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HBase >> mail # dev >> [Shadow Regions / Read Replicas ]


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Re: [Shadow Regions / Read Replicas ]
On Tue, Dec 3, 2013 at 2:04 PM, Enis Söztutar <[EMAIL PROTECTED]> wrote:

> On Tue, Dec 3, 2013 at 11:51 AM, Jonathan Hsieh <[EMAIL PROTECTED]> wrote:>
>  >
> > On Tue, Dec 3, 2013 at 11:07 AM, Enis Söztutar <[EMAIL PROTECTED]> wrote:
> >
> > > Thanks Jon for bringing this to dev@.
> > >
> > >
> > > On Mon, Dec 2, 2013 at 10:01 PM, Jonathan Hsieh <[EMAIL PROTECTED]>
> > wrote:
> > >
> > > > Fundamentally, I'd prefer focusing on making HBase "HBasier" instead
> of
> > > > tackling a feature that other systems architecturally can do better
> > > > (inconsistent reads).   I consider consistent reads/writes being one
> of
> > > > HBase's defining features. That said, I think read replicas makes
> sense
> > > and
> > > > is a nice feature to have.
> > > >
> > >
> > > Our design proposal has a specific use case goal, and hopefully we can
> > > demonstrate the
> > > benefits of having this in HBase so that even more pieces can be built
> on
> > > top of this. Plus I imagine this will
> > > be a widely used feature for read-only tables or bulk loaded tables. We
> > are
> > > not
> > > proposing of reworking strong consistency semantics or major
> > architectural
> > > changes. I think by
> > > having the tables to be defined with replication count, and the
> proposed
> > > client API changes (Consistency definition)
> > > plugs well into the HBase model rather well.
> > >
> > >
> > I do agree think that without any recent updating mechanism, we are
> > limiting this usefulness of this feature to essentially *only* the
> > read-only or bulk load only tables.  Recency if there were any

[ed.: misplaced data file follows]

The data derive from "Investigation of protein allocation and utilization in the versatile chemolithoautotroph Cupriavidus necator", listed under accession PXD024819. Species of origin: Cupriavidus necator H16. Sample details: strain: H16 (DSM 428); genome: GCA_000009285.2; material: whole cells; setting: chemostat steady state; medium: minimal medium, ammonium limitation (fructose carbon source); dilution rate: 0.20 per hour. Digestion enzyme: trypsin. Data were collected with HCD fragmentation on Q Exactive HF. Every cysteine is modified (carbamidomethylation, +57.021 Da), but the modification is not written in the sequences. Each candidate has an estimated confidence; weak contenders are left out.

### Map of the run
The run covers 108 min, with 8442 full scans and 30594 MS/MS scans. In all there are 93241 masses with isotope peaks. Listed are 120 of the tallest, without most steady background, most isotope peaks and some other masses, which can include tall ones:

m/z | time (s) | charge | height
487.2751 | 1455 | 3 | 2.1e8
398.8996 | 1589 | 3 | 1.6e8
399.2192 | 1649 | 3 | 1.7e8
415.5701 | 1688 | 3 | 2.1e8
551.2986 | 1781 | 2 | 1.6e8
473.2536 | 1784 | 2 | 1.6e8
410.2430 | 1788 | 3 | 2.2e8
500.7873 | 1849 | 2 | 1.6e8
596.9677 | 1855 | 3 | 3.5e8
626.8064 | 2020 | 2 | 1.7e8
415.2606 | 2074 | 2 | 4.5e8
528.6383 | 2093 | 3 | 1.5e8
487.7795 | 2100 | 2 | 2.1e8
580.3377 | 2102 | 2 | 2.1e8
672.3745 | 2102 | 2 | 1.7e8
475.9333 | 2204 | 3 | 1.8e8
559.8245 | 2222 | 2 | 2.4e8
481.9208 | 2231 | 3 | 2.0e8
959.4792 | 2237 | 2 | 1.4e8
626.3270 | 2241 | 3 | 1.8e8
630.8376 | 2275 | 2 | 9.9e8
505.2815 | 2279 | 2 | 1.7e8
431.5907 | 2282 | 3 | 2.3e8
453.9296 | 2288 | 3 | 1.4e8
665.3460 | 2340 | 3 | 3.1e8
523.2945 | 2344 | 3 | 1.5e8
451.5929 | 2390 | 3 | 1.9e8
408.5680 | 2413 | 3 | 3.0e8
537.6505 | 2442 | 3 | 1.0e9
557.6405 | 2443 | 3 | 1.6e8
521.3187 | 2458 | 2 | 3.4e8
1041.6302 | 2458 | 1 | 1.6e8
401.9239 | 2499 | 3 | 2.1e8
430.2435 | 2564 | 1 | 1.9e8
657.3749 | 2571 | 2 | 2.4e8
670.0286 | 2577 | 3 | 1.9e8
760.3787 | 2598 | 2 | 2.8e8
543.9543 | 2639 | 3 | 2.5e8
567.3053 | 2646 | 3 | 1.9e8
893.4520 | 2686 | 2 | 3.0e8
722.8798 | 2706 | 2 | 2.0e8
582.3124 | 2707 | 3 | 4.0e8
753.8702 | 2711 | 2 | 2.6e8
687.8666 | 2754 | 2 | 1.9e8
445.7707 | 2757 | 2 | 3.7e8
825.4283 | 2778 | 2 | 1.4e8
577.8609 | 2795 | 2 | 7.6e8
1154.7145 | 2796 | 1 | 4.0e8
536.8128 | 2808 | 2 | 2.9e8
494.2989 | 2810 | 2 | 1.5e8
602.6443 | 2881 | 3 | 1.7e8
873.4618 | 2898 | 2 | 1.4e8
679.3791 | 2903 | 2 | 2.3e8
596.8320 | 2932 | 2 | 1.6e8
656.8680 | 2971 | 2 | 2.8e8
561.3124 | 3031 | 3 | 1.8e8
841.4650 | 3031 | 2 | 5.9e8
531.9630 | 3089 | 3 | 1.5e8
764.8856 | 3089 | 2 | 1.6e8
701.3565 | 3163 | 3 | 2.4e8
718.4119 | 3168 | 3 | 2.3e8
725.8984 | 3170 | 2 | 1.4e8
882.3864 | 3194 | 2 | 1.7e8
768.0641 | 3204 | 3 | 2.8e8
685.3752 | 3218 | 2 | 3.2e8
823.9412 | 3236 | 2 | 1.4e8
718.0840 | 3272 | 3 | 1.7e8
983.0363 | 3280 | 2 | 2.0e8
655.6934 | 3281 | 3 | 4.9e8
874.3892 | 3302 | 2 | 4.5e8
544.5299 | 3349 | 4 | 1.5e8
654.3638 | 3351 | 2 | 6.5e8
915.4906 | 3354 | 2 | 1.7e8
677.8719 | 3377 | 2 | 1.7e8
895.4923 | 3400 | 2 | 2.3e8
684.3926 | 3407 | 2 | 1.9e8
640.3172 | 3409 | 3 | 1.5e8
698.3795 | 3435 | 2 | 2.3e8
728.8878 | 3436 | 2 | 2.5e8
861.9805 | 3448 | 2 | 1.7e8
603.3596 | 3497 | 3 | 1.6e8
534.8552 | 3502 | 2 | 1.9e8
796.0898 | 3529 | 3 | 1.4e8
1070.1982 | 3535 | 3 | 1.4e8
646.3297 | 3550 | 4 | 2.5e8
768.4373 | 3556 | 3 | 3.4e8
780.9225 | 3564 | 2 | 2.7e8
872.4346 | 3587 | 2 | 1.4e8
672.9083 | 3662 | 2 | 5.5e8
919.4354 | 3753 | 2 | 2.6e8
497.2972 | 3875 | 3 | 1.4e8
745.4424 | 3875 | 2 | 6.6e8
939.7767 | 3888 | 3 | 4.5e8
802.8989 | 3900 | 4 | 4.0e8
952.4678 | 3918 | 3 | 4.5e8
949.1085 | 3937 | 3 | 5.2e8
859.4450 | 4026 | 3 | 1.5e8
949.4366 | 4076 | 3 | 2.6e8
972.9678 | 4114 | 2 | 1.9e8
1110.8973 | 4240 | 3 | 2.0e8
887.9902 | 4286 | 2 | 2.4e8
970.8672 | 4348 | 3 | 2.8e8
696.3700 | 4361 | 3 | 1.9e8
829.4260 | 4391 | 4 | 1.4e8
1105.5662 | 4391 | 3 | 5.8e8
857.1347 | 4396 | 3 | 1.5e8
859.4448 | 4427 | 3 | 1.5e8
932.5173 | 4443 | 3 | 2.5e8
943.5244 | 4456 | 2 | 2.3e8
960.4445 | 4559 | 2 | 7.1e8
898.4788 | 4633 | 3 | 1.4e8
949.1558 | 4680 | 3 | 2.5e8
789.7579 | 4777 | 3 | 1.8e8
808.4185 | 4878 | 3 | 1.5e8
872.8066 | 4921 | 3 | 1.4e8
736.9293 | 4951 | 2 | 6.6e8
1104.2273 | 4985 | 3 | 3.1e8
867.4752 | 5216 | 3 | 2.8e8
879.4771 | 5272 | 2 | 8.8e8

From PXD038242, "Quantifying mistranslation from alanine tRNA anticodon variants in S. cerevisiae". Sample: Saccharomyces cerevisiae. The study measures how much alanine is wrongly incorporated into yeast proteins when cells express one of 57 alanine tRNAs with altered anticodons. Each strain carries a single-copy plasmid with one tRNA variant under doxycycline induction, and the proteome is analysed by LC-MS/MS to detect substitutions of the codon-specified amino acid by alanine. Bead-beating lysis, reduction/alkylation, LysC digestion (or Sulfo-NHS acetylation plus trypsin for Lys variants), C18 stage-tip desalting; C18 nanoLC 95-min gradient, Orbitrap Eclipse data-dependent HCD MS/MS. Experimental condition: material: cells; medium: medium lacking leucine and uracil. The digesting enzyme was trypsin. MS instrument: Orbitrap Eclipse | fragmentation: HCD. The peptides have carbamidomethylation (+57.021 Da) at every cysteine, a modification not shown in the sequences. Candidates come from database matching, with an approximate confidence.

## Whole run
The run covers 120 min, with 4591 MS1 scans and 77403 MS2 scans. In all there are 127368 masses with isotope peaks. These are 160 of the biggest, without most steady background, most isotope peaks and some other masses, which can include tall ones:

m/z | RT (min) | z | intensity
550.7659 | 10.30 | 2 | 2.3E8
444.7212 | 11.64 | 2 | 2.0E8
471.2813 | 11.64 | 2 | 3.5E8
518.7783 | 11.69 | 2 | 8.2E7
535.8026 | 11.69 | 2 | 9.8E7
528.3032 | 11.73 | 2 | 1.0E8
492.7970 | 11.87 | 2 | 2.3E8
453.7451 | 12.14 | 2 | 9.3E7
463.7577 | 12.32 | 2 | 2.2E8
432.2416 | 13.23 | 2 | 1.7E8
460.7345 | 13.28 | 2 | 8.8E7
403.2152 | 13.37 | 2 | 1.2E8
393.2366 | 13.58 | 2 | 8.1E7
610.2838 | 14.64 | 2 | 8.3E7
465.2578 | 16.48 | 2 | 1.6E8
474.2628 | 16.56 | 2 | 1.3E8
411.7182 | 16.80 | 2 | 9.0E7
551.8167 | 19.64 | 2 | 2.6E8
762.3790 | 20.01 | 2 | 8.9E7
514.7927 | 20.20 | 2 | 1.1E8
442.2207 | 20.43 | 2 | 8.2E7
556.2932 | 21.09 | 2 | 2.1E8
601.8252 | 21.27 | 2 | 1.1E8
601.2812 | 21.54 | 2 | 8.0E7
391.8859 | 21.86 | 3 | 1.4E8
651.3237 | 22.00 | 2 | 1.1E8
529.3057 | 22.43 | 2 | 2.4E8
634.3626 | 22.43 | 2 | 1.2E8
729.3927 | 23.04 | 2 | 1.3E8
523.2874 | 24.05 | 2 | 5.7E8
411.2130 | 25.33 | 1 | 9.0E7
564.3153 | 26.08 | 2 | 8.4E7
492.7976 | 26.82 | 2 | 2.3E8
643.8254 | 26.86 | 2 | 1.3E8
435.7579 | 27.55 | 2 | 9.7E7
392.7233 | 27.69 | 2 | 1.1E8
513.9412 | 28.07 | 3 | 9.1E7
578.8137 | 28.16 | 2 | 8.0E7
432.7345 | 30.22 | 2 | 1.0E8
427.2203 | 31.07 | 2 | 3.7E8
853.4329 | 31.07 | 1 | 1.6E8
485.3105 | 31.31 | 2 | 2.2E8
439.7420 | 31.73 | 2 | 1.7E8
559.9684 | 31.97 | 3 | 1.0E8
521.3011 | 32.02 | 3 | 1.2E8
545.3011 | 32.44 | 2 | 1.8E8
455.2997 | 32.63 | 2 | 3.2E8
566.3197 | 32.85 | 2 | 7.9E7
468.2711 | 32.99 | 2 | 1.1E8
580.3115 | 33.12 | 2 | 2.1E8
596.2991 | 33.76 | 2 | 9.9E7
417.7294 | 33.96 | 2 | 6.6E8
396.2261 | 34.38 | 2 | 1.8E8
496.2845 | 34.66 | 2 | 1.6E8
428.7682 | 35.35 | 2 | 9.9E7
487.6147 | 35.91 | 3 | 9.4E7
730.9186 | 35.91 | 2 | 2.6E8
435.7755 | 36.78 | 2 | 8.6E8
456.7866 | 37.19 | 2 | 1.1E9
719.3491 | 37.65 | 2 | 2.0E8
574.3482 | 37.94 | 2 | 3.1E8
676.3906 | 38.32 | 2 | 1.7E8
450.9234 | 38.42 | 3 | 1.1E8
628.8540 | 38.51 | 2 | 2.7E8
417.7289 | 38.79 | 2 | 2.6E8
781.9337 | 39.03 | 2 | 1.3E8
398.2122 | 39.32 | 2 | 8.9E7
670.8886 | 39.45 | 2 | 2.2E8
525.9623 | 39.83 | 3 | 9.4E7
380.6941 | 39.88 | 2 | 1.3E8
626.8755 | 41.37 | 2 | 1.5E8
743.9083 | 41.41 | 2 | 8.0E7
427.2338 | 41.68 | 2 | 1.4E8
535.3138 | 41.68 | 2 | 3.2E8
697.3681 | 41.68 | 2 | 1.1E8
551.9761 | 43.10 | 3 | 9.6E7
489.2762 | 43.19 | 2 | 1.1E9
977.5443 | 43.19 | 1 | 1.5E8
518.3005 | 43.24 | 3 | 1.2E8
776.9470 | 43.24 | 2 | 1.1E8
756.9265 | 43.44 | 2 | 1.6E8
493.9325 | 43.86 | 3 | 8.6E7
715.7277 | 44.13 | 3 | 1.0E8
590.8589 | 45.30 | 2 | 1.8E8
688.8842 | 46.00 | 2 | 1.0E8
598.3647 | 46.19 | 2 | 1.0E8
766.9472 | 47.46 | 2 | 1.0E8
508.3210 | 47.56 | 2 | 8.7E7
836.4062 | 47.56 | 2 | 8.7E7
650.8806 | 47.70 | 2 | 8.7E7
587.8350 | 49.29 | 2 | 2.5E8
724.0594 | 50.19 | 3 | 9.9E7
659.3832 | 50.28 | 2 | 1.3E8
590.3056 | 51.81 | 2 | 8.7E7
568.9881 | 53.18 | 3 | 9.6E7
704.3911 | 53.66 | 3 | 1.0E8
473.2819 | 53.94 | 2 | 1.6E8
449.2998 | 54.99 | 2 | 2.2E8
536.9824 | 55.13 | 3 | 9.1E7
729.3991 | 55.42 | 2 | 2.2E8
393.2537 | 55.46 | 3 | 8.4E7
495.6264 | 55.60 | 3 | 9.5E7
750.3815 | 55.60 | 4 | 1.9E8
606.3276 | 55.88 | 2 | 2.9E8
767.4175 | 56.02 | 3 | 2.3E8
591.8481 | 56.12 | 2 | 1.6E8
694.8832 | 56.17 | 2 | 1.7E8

> > edits/updates would be severely lagging (by default potentially an hour)
> > especially in cases where there are only a few edits to a primarily bulk
> > loaded table.  This limitation is not mentioned in the tradeoffs or
> > requirements (or a non-requirements section) definitely should be listed
> > there.
> >
>
> Obviously the amount of lag you would observe depends on whether you are
> using
> "Region snapshots", "WAL-Tailing" or "Async wal replication". I think there
> are still
> use cases where you can live with >1 hour old stale reads, so that "Region
> snapshots"
> is not *just* for read-only tables. I'll add these to the tradeoff's
> section.
>

Thanks for adding it there -- I really think it is a big headline caveat on
my expectation of "eventual consistency".  Other systems out there that
give you eventually consistency on the millisecond level for most cases,
while this initial implementation would has eventual mean 10's of minutes
or even handfuls of minutes behind (with the snapshots flush mechanism)!

There are a handful of other things in the phase one part of the
implementation section that limit the usefulness of the feature to a
certain kind of constrained hbase user.  I'll start another thread for
those.
>
> We are proposing to implement "Region snapshots" first and "Async wal
> replication" second.
> As argued, I think wal-tailing only makes sense with WALpr so, that work is
> left until after we have WAL
> per region.
>
>
This is our main disagreement -- I'm not convinced that wal tailing only
making sense for the wal per region hlog implementation.  Instead of
bouncing around hypotheticals, it sounds like I'll be doing more
experiments to prove it to myself and to convince you. :)
>
> >
> > With the current design it might be best to have a flag on the table
> which
> > marks it read-only or bulk-load only so that it only gets used by users
> > when the table is in that mode?  (and maybe an "escape hatch" for power
> > users).
> >
>
> I think we have a read-only flag already. We might not have bulk-load only
> flag though. Makes sense to add it
> if we want to restrict allowing bulk loads but preventing writes.
>
> Great.

>
> >
> > [snip]
> > >
> > > - I think the two goals are both worthy on their own each with their
> own
> > > > optimal points.  We should in the design makes sure that we can
> support
> > > > both goals.
> > > >
development against a prototype and spent a bit of time breaking it down
into manageable more polished pieces that had slightly lenient reviews.
 This exercise really helped us with our interfaces.  We committed code to
the dev branch which limited merge pains and diff for modifications made by
different contributors.  In the end when we had something we were happy
with on the dev branch we merged with trunk and fixed bugs/diffs that
cropped up in the mean time.  I'd suggest a similar process for this.
// Jonathan Hsieh (shay)
// Software Engineer, Cloudera
// [EMAIL PROTECTED]